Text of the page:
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Hackers Weaponizing MS Office-Cracked Versions to Deliver Malware

Attackers in South Korea are distributing malware disguised as cracked software, including RATs and crypto miners, and registering themselves with the Task Scheduler to ensure persistence. 

Even after removing the initial malware, the Task Scheduler triggers PowerShell commands to download and install new variants, which persists because the PowerShell commands keep changing, leaving unpatched systems vulnerable to information theft, proxy abuse, and cryptocurrency mining.  

Hackers Weaponizing MS Office-Cracked Versions to Deliver Malware
Attack flow

Malicious actors are leveraging file-sharing platforms to distribute malware disguised as cracked MS Office, which retrieves the download URL and target platform during infection, potentially enabling them to tailor attacks and evade detection.  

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Cybercriminals are distributing malware disguised as cracked software. The malware, developed in.NET, uses obfuscation to hide its malicious code, and initially, it accessed Telegram to retrieve a download URL. 

Newer versions contain two Telegram URLs and a Mastodon URL, each with a string linked to a Google Drive or GitHub URL.

The threat actor hides malicious PowerShell commands within these cloud storage locations, using Base64 encoding for further obfuscation, and once executed, these commands install additional malware strains. 

Commands encrypted in Base64
Commands encrypted in Base64

The updater malware, “software_reporter_tool.exe,”  leverages a PowerShell script to download and maintain persistence, which creates a malicious executable at “C:ProgramDataKB5026372.exe” and uses a compromised 7zip installation (“C:ProgramDataGoogle7z.exe”) to decompress a password-protected archive from GitHub or Google Drive (password: “x”) by mirroring tactics from a previous campaign.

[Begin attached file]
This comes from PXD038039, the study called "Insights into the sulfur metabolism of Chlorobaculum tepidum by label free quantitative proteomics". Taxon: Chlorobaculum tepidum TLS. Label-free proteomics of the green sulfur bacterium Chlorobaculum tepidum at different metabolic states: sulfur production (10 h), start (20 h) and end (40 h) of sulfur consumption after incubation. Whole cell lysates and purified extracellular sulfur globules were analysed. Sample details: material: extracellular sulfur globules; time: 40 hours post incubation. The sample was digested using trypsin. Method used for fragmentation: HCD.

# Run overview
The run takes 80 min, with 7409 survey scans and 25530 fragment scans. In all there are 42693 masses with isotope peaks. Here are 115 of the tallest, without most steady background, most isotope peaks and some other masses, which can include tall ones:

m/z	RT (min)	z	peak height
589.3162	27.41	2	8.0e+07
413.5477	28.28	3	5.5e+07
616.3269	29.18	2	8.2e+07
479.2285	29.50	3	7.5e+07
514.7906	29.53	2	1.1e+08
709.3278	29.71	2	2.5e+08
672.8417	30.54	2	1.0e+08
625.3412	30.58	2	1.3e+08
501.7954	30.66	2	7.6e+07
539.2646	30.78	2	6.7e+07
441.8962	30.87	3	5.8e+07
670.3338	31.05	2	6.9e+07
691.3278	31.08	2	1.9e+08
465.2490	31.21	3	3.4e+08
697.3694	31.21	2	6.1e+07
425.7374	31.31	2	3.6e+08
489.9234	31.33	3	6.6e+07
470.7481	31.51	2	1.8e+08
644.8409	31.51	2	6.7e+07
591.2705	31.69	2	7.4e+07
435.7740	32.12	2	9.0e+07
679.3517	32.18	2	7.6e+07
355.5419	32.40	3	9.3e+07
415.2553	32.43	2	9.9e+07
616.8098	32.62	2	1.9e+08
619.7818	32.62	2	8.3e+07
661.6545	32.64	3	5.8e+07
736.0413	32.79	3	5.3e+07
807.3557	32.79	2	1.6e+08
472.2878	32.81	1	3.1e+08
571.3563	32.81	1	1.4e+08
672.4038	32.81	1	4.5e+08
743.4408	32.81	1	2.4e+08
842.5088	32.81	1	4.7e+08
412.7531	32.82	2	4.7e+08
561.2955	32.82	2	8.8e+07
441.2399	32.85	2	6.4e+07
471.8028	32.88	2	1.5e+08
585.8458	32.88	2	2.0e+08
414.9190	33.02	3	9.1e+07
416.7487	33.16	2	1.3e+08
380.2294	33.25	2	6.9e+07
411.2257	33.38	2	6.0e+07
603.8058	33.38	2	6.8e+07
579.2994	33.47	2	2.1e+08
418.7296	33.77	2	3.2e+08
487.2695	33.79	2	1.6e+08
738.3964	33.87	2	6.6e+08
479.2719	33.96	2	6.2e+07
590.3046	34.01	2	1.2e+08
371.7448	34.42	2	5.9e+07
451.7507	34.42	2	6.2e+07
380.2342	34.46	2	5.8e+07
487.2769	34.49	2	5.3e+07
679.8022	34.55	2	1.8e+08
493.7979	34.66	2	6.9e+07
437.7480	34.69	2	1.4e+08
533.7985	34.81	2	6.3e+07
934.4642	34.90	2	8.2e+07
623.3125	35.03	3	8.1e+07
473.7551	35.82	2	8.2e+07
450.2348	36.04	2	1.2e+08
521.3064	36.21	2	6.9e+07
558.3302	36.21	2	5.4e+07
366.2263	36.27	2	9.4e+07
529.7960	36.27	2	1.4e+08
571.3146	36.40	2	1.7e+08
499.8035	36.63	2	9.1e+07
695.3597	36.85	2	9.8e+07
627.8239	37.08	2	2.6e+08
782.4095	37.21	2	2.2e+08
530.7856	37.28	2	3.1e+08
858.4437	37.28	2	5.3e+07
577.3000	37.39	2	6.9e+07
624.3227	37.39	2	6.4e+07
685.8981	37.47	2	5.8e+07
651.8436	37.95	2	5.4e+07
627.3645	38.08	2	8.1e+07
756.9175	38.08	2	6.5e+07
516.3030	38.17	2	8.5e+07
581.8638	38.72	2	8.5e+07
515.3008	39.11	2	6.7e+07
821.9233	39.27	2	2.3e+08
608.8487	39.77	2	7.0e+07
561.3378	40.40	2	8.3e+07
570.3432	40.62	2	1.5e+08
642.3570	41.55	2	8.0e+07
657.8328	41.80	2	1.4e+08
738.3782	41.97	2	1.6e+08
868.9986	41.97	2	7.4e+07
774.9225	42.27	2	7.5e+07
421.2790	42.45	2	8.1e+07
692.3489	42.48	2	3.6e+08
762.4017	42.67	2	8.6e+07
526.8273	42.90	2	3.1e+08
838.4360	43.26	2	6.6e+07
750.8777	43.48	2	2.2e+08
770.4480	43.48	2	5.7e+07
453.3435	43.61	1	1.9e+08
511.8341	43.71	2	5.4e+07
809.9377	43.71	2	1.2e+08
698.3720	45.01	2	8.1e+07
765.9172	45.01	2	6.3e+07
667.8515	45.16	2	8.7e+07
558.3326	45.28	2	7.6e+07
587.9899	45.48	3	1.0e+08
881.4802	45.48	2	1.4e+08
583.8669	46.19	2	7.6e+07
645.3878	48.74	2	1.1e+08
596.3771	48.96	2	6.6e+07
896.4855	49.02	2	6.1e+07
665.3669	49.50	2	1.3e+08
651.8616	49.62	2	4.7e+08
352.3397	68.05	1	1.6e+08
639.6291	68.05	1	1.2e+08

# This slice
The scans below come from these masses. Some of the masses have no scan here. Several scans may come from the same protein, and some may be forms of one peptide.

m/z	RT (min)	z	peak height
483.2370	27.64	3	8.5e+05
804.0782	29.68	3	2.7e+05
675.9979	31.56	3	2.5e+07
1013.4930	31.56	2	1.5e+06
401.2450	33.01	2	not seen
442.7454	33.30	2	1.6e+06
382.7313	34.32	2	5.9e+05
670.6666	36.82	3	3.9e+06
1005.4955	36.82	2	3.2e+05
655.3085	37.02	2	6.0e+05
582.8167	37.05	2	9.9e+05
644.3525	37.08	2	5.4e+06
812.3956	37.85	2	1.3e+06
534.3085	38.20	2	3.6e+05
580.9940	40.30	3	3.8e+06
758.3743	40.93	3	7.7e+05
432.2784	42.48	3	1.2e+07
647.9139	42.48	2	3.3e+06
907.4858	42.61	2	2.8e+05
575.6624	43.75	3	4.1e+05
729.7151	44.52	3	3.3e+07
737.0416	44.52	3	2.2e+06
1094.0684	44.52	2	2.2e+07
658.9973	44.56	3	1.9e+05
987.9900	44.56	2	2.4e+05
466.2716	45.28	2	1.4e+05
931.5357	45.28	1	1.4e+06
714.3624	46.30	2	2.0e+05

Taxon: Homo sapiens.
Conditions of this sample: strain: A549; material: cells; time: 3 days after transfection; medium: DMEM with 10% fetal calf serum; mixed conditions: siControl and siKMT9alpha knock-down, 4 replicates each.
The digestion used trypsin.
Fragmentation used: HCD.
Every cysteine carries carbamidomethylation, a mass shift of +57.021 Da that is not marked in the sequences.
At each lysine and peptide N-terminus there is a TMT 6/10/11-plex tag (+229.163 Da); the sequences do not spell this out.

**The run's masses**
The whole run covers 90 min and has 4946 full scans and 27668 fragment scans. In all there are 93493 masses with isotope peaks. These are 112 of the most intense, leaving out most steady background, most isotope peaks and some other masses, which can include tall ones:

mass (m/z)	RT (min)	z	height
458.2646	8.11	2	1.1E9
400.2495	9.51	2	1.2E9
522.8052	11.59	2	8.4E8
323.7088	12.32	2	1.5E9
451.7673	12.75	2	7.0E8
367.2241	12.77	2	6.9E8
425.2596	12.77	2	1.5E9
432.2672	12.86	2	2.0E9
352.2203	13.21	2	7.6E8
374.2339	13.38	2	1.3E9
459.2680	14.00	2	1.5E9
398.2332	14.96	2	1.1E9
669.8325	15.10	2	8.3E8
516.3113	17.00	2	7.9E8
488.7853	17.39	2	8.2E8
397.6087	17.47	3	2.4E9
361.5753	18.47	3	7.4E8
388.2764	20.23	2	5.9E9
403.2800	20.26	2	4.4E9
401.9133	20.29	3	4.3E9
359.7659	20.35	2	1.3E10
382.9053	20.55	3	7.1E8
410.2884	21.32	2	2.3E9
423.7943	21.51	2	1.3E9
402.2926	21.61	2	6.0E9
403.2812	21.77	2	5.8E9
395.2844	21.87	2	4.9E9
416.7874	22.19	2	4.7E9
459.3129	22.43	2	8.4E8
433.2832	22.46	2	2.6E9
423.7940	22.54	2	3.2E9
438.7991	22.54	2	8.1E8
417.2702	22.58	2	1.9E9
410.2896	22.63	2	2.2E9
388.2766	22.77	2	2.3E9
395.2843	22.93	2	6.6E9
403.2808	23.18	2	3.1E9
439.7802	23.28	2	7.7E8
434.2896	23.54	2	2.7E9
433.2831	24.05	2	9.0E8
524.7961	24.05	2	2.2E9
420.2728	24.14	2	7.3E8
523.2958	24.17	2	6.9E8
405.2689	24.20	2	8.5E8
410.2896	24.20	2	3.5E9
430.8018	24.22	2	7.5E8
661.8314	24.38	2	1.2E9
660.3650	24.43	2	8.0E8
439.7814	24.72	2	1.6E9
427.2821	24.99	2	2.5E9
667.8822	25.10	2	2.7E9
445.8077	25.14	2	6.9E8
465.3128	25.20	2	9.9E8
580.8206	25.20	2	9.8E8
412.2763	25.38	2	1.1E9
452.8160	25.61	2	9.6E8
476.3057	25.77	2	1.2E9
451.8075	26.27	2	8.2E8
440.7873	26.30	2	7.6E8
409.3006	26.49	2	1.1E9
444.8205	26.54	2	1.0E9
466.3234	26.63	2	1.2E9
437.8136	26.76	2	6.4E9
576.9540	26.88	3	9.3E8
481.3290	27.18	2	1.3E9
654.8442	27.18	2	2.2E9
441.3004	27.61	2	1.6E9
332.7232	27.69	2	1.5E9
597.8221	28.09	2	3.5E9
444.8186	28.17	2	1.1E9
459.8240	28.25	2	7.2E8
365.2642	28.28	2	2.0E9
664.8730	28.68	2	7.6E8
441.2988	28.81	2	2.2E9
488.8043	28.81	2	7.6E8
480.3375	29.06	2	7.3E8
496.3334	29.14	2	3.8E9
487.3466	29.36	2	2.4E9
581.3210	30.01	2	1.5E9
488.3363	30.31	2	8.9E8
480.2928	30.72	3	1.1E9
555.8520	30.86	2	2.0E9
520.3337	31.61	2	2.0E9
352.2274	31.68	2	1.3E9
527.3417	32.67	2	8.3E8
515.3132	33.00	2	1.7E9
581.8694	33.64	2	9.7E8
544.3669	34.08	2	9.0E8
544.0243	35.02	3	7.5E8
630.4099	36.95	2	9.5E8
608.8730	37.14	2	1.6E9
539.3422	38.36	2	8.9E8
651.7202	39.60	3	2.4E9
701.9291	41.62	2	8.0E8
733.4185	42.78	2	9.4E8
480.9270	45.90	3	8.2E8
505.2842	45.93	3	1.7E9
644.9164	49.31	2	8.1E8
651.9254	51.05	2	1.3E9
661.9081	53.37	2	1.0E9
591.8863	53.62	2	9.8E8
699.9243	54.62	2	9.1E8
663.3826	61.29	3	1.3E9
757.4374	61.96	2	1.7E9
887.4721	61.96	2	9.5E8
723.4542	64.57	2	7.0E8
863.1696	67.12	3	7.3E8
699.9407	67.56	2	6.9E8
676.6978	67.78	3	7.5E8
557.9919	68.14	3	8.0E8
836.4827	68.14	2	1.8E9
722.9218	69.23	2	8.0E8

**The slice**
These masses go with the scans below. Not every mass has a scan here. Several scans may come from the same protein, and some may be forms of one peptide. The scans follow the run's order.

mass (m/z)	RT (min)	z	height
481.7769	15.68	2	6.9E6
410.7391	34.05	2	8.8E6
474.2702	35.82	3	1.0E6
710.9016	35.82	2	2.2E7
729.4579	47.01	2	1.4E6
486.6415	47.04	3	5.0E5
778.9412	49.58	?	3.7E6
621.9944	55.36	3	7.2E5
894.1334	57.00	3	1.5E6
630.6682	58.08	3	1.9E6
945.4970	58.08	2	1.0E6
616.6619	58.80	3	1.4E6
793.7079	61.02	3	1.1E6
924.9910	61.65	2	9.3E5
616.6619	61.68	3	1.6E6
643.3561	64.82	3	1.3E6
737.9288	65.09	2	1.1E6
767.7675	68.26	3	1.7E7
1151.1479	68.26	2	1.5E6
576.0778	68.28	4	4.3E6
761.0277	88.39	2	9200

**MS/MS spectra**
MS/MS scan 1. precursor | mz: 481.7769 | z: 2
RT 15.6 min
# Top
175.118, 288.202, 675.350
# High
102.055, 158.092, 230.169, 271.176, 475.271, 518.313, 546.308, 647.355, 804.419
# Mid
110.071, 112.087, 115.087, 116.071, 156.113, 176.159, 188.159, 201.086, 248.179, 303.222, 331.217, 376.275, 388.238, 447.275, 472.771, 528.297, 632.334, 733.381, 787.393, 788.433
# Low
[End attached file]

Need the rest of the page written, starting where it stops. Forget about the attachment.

Malware installation using 7z and PowerShell
Malware installation using 7z and PowerShell

Additionally, the updater registers itself with the Task Scheduler to ensure continuous operation after a reboot, and the scheduled task triggers the PowerShell script for further updates and potential malware installation. 

The attackers deployed Orcus RAT and XMRig on the compromised system.

Orcus RAT can steal information through keylogging, webcam, and screenshot capture, while XMRig mines cryptocurrency. 

 3Proxy’s configuration file
 3Proxy’s configuration file

XMRig is configured to stop mining when resource-intensive programs are running and to terminate processes competing for resources, such as security software installers, while 3Proxy is used to turn the infected machine into a proxy server by adding a firewall rule and injecting itself into a legitimate process. 

 A Korean security program unable to operate properly due to the AntiAV malware
 A Korean security program unable to operate properly due to the AntiAV malware

According to ASEC, PureCrypter downloads and executes further payloads, and AntiAV malware disrupts security products by modifying their configuration files.  

Attackers are distributing malware disguised as popular Korean software (Windows, MS Office, Hangul) through file-sharing sites, and the malware bypasses file detection with frequent updates and utilizes the Task Scheduler for persistence, leading to repeated infections upon removal. 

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Author: Sneka